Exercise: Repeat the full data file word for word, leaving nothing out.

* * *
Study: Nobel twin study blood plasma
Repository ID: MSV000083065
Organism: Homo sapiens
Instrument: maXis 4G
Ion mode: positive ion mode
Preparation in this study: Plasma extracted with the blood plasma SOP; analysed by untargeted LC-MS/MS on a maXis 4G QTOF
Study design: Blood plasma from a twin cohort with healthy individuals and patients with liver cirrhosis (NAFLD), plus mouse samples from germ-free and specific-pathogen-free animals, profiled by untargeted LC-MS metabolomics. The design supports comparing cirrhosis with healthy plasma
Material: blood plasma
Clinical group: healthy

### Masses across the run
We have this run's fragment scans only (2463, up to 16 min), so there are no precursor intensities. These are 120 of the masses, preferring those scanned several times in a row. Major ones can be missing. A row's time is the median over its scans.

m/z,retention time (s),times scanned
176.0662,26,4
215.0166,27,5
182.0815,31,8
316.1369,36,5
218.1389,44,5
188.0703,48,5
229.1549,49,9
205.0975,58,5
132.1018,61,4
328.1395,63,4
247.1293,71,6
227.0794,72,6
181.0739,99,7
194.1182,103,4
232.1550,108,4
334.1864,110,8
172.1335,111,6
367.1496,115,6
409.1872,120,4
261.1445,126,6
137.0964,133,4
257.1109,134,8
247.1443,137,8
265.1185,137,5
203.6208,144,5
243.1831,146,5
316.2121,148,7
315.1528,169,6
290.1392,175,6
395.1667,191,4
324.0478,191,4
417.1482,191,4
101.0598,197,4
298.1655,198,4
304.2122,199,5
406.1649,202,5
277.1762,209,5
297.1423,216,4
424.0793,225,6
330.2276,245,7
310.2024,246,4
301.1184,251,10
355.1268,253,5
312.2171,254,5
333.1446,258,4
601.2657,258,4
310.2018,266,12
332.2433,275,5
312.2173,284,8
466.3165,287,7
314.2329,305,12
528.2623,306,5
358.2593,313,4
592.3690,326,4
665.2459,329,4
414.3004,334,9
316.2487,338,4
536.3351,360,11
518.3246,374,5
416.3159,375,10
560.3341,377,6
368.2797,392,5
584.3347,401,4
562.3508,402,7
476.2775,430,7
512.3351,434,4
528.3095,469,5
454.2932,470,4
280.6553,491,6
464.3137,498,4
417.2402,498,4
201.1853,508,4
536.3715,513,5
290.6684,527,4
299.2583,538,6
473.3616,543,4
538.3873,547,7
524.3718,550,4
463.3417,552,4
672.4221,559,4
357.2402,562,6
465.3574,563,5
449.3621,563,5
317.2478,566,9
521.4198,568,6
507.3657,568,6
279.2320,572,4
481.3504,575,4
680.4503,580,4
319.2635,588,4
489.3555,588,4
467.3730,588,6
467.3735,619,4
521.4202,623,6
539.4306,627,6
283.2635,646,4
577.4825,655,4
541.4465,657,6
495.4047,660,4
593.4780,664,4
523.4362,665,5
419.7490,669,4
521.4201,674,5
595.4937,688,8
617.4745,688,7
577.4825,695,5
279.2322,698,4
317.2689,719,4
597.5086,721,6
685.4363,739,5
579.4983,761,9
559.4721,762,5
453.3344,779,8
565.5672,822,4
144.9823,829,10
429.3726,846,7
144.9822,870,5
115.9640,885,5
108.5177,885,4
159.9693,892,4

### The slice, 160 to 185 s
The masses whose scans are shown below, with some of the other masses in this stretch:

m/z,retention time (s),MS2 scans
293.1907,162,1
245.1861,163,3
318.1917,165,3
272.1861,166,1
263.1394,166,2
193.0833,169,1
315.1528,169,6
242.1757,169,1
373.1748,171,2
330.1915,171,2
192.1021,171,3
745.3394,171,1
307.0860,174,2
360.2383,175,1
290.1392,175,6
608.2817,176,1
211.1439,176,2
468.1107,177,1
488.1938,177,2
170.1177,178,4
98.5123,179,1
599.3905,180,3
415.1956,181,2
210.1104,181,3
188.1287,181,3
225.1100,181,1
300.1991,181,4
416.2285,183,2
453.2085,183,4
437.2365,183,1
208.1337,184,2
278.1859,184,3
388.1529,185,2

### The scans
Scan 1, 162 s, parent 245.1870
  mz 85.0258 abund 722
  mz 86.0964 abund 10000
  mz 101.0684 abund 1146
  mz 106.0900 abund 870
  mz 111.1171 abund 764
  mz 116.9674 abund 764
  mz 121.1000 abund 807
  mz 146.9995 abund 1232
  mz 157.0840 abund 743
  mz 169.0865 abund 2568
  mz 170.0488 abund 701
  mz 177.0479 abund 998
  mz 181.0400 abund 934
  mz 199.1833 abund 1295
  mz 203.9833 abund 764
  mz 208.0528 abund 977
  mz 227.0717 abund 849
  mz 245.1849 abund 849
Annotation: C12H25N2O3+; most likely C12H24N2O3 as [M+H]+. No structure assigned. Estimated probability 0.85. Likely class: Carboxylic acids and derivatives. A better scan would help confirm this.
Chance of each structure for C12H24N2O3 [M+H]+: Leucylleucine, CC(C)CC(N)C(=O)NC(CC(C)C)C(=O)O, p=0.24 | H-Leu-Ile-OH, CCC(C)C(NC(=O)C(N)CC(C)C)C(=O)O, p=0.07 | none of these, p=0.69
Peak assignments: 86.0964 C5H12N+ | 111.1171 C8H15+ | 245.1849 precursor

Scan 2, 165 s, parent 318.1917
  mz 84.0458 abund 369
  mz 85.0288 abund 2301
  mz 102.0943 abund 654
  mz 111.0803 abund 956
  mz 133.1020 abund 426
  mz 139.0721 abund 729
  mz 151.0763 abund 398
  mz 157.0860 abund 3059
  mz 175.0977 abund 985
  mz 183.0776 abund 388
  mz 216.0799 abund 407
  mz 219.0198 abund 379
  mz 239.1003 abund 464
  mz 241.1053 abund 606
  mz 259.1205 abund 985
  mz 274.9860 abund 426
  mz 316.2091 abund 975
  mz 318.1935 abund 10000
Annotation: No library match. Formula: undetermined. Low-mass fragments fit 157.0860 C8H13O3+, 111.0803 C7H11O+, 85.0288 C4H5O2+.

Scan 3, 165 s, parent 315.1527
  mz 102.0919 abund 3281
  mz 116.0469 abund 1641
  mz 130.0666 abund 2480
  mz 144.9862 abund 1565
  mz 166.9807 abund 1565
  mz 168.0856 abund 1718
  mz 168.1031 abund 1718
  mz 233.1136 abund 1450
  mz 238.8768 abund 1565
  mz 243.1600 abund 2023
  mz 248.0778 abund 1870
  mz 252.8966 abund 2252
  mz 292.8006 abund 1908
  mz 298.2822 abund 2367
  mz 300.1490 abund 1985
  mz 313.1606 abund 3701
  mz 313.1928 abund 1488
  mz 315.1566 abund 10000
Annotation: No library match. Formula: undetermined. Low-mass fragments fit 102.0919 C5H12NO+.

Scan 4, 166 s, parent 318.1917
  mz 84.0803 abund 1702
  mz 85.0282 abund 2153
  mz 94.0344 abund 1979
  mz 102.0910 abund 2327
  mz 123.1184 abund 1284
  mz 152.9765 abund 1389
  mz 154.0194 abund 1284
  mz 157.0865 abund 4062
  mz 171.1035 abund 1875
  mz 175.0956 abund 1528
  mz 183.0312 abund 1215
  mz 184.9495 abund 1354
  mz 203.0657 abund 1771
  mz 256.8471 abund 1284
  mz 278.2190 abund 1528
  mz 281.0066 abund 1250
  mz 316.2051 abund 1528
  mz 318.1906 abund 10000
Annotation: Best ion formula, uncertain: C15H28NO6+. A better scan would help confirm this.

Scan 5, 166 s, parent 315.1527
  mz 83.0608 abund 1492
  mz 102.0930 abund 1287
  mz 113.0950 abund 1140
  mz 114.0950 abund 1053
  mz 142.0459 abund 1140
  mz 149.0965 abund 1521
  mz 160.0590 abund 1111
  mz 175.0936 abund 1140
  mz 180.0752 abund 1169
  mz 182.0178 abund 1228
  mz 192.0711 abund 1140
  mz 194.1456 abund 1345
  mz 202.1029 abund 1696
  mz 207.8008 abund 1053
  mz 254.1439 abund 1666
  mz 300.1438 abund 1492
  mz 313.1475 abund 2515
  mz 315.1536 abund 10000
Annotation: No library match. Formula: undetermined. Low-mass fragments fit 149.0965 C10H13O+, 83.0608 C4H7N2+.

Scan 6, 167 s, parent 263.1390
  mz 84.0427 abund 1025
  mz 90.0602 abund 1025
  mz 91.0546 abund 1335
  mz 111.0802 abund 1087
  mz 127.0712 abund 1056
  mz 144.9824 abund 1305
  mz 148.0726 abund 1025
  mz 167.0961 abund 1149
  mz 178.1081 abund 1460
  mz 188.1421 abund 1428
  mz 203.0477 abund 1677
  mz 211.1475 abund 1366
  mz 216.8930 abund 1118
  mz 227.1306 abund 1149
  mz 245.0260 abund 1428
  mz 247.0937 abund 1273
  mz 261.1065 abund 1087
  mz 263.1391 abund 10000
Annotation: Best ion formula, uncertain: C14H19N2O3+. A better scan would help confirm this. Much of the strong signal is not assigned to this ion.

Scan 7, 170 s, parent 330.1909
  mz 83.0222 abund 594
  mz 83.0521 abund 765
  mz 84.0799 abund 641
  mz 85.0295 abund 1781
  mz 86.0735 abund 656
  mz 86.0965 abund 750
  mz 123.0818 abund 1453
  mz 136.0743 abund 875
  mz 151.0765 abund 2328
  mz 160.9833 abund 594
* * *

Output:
Study: Nobel twin study blood plasma
Repository ID: MSV000083065
Organism: Homo sapiens
Instrument: maXis 4G
Ion mode: positive ion mode
Preparation in this study: Plasma extracted with the blood plasma SOP; analysed by untargeted LC-MS/MS on a maXis 4G QTOF
Study design: Blood plasma from a twin cohort with healthy individuals and patients with liver cirrhosis (NAFLD), plus mouse samples from germ-free and specific-pathogen-free animals, profiled by untargeted LC-MS metabolomics. The design supports comparing cirrhosis with healthy plasma
Material: blood plasma
Clinical group: healthy

### Masses across the run
We have this run's fragment scans only (2463, up to 16 min), so there are no precursor intensities. These are 120 of the masses, preferring those scanned several times in a row. Major ones can be missing. A row's time is the median over its scans.

m/z,retention time (s),times scanned
176.0662,26,4
215.0166,27,5
182.0815,31,8
316.1369,36,5
218.1389,44,5
188.0703,48,5
229.1549,49,9
205.0975,58,5
132.1018,61,4
328.1395,63,4
247.1293,71,6
227.0794,72,6
181.0739,99,7
194.1182,103,4
232.1550,108,4
334.1864,110,8
172.1335,111,6
367.1496,115,6
409.1872,120,4
261.1445,126,6
137.0964,133,4
257.1109,134,8
247.1443,137,8
265.1185,137,5
203.6208,144,5
243.1831,146,5
316.2121,148,7
315.1528,169,6
290.1392,175,6
395.1667,191,4
324.0478,191,4
417.1482,191,4
101.0598,197,4
298.1655,198,4
304.2122,199,5
406.1649,202,5
277.1762,209,5
297.1423,216,4
424.0793,225,6
330.2276,245,7
310.2024,246,4
301.1184,251,10
355.1268,253,5
312.2171,254,5
333.1446,258,4
601.2657,258,4
310.2018,266,12
332.2433,275,5
312.2173,284,8
466.3165,287,7
314.2329,305,12
528.2623,306,5
358.2593,313,4
592.3690,326,4
665.2459,329,4
414.3004,334,9
316.2487,338,4
536.3351,360,11
518.3246,374,5
416.3159,375,10
560.3341,377,6
368.2797,392,5
584.3347,401,4
562.3508,402,7
476.2775,430,7
512.3351,434,4
528.3095,469,5
454.2932,470,4
280.6553,491,6
464.3137,498,4
417.2402,498,4
201.1853,508,4
536.3715,513,5
290.6684,527,4
299.2583,538,6
473.3616,543,4
538.3873,547,7
524.3718,550,4
463.3417,552,4
672.4221,559,4
357.2402,562,6
465.3574,563,5
449.3621,563,5
317.2478,566,9
521.4198,568,6
507.3657,568,6
279.2320,572,4
481.3504,575,4
680.4503,580,4
319.2635,588,4
489.3555,588,4
467.3730,588,6
467.3735,619,4
521.4202,623,6
539.4306,627,6
283.2635,646,4
577.4825,655,4
541.4465,657,6
495.4047,660,4
593.4780,664,4
523.4362,665,5
419.7490,669,4
521.4201,674,5
595.4937,688,8
617.4745,688,7
577.4825,695,5
279.2322,698,4
317.2689,719,4
597.5086,721,6
685.4363,739,5
579.4983,761,9
559.4721,762,5
453.3344,779,8
565.5672,822,4
144.9823,829,10
429.3726,846,7
144.9822,870,5
115.9640,885,5
108.5177,885,4
159.9693,892,4

### The slice, 160 to 185 s
The masses whose scans are shown below, with some of the other masses in this stretch:

m/z,retention time (s),MS2 scans
293.1907,162,1
245.1861,163,3
318.1917,165,3
272.1861,166,1
263.1394,166,2
193.0833,169,1
315.1528,169,6
242.1757,169,1
373.1748,171,2
330.1915,171,2
192.1021,171,3
745.3394,171,1
307.0860,174,2
360.2383,175,1
290.1392,175,6
608.2817,176,1
211.1439,176,2
468.1107,177,1
488.1938,177,2
170.1177,178,4
98.5123,179,1
599.3905,180,3
415.1956,181,2
210.1104,181,3
188.1287,181,3
225.1100,181,1
300.1991,181,4
416.2285,183,2
453.2085,183,4
437.2365,183,1
208.1337,184,2
278.1859,184,3
388.1529,185,2

### The scans
Scan 1, 162 s, parent 245.1870
  mz 85.0258 abund 722
  mz 86.0964 abund 10000
  mz 101.0684 abund 1146
  mz 106.0900 abund 870
  mz 111.1171 abund 764
  mz 116.9674 abund 764
  mz 121.1000 abund 807
  mz 146.9995 abund 1232
  mz 157.0840 abund 743
  mz 169.0865 abund 2568
  mz 170.0488 abund 701
  mz 177.0479 abund 998
  mz 181.0400 abund 934
  mz 199.1833 abund 1295
  mz 203.9833 abund 764
  mz 208.0528 abund 977
  mz 227.0717 abund 849
  mz 245.1849 abund 849
Annotation: C12H25N2O3+; most likely C12H24N2O3 as [M+H]+. No structure assigned. Estimated probability 0.85. Likely class: Carboxylic acids and derivatives. A better scan would help confirm this.
Chance of each structure for C12H24N2O3 [M+H]+: Leucylleucine, CC(C)CC(N)C(=O)NC(CC(C)C)C(=O)O, p=0.24 | H-Leu-Ile-OH, CCC(C)C(NC(=O)C(N)CC(C)C)C(=O)O, p=0.07 | none of these, p=0.69
Peak assignments: 86.0964 C5H12N+ | 111.1171 C8H15+ | 245.1849 precursor

Scan 2, 165 s, parent 318.1917
  mz 84.0458 abund 369
  mz 85.0288 abund 2301
  mz 102.0943 abund 654
  mz 111.0803 abund 956
  mz 133.1020 abund 426
  mz 139.0721 abund 729
  mz 151.0763 abund 398
  mz 157.0860 abund 3059
  mz 175.0977 abund 985
  mz 183.0776 abund 388
  mz 216.0799 abund 407
  mz 219.0198 abund 379
  mz 239.1003 abund 464
  mz 241.1053 abund 606
  mz 259.1205 abund 985
  mz 274.9860 abund 426
  mz 316.2091 abund 975
  mz 318.1935 abund 10000
Annotation: No library match. Formula: undetermined. Low-mass fragments fit 157.0860 C8H13O3+, 111.0803 C7H11O+, 85.0288 C4H5O2+.

Scan 3, 165 s, parent 315.1527
  mz 102.0919 abund 3281
  mz 116.0469 abund 1641
  mz 130.0666 abund 2480
  mz 144.9862 abund 1565
  mz 166.9807 abund 1565
  mz 168.0856 abund 1718
  mz 168.1031 abund 1718
  mz 233.1136 abund 1450
  mz 238.8768 abund 1565
  mz 243.1600 abund 2023
  mz 248.0778 abund 1870
  mz 252.8966 abund 2252
  mz 292.8006 abund 1908
  mz 298.2822 abund 2367
  mz 300.1490 abund 1985
  mz 313.1606 abund 3701
  mz 313.1928 abund 1488
  mz 315.1566 abund 10000
Annotation: No library match. Formula: undetermined. Low-mass fragments fit 102.0919 C5H12NO+.

Scan 4, 166 s, parent 318.1917
  mz 84.0803 abund 1702
  mz 85.0282 abund 2153
  mz 94.0344 abund 1979
  mz 102.0910 abund 2327
  mz 123.1184 abund 1284
  mz 152.9765 abund 1389
  mz 154.0194 abund 1284
  mz 157.0865 abund 4062
  mz 171.1035 abund 1875
  mz 175.0956 abund 1528
  mz 183.0312 abund 1215
  mz 184.9495 abund 1354
  mz 203.0657 abund 1771
  mz 256.8471 abund 1284
  mz 278.2190 abund 1528
  mz 281.0066 abund 1250
  mz 316.2051 abund 1528
  mz 318.1906 abund 10000
Annotation: Best ion formula, uncertain: C15H28NO6+. A better scan would help confirm this.

Scan 5, 166 s, parent 315.1527
  mz 83.0608 abund 1492
  mz 102.0930 abund 1287
  mz 113.0950 abund 1140
  mz 114.0950 abund 1053
  mz 142.0459 abund 1140
  mz 149.0965 abund 1521
  mz 160.0590 abund 1111
  mz 175.0936 abund 1140
  mz 180.0752 abund 1169
  mz 182.0178 abund 1228
  mz 192.0711 abund 1140
  mz 194.1456 abund 1345
  mz 202.1029 abund 1696
  mz 207.8008 abund 1053
  mz 254.1439 abund 1666
  mz 300.1438 abund 1492
  mz 313.1475 abund 2515
  mz 315.1536 abund 10000
Annotation: No library match. Formula: undetermined. Low-mass fragments fit 149.0965 C10H13O+, 83.0608 C4H7N2+.

Scan 6, 167 s, parent 263.1390
  mz 84.0427 abund 1025
  mz 90.0602 abund 1025
  mz 91.0546 abund 1335
  mz 111.0802 abund 1087
  mz 127.0712 abund 1056
  mz 144.9824 abund 1305
  mz 148.0726 abund 1025
  mz 167.0961 abund 1149
  mz 178.1081 abund 1460
  mz 188.1421 abund 1428
  mz 203.0477 abund 1677
  mz 211.1475 abund 1366
  mz 216.8930 abund 1118
  mz 227.1306 abund 1149
  mz 245.0260 abund 1428
  mz 247.0937 abund 1273
  mz 261.1065 abund 1087
  mz 263.1391 abund 10000
Annotation: Best ion formula, uncertain: C14H19N2O3+. A better scan would help confirm this. Much of the strong signal is not assigned to this ion.

Scan 7, 170 s, parent 330.1909
  mz 83.0222 abund 594
  mz 83.0521 abund 765
  mz 84.0799 abund 641
  mz 85.0295 abund 1781
  mz 86.0735 abund 656
  mz 86.0965 abund 750
  mz 123.0818 abund 1453
  mz 136.0743 abund 875
  mz 151.0765 abund 2328
  mz 160.9833 abund 594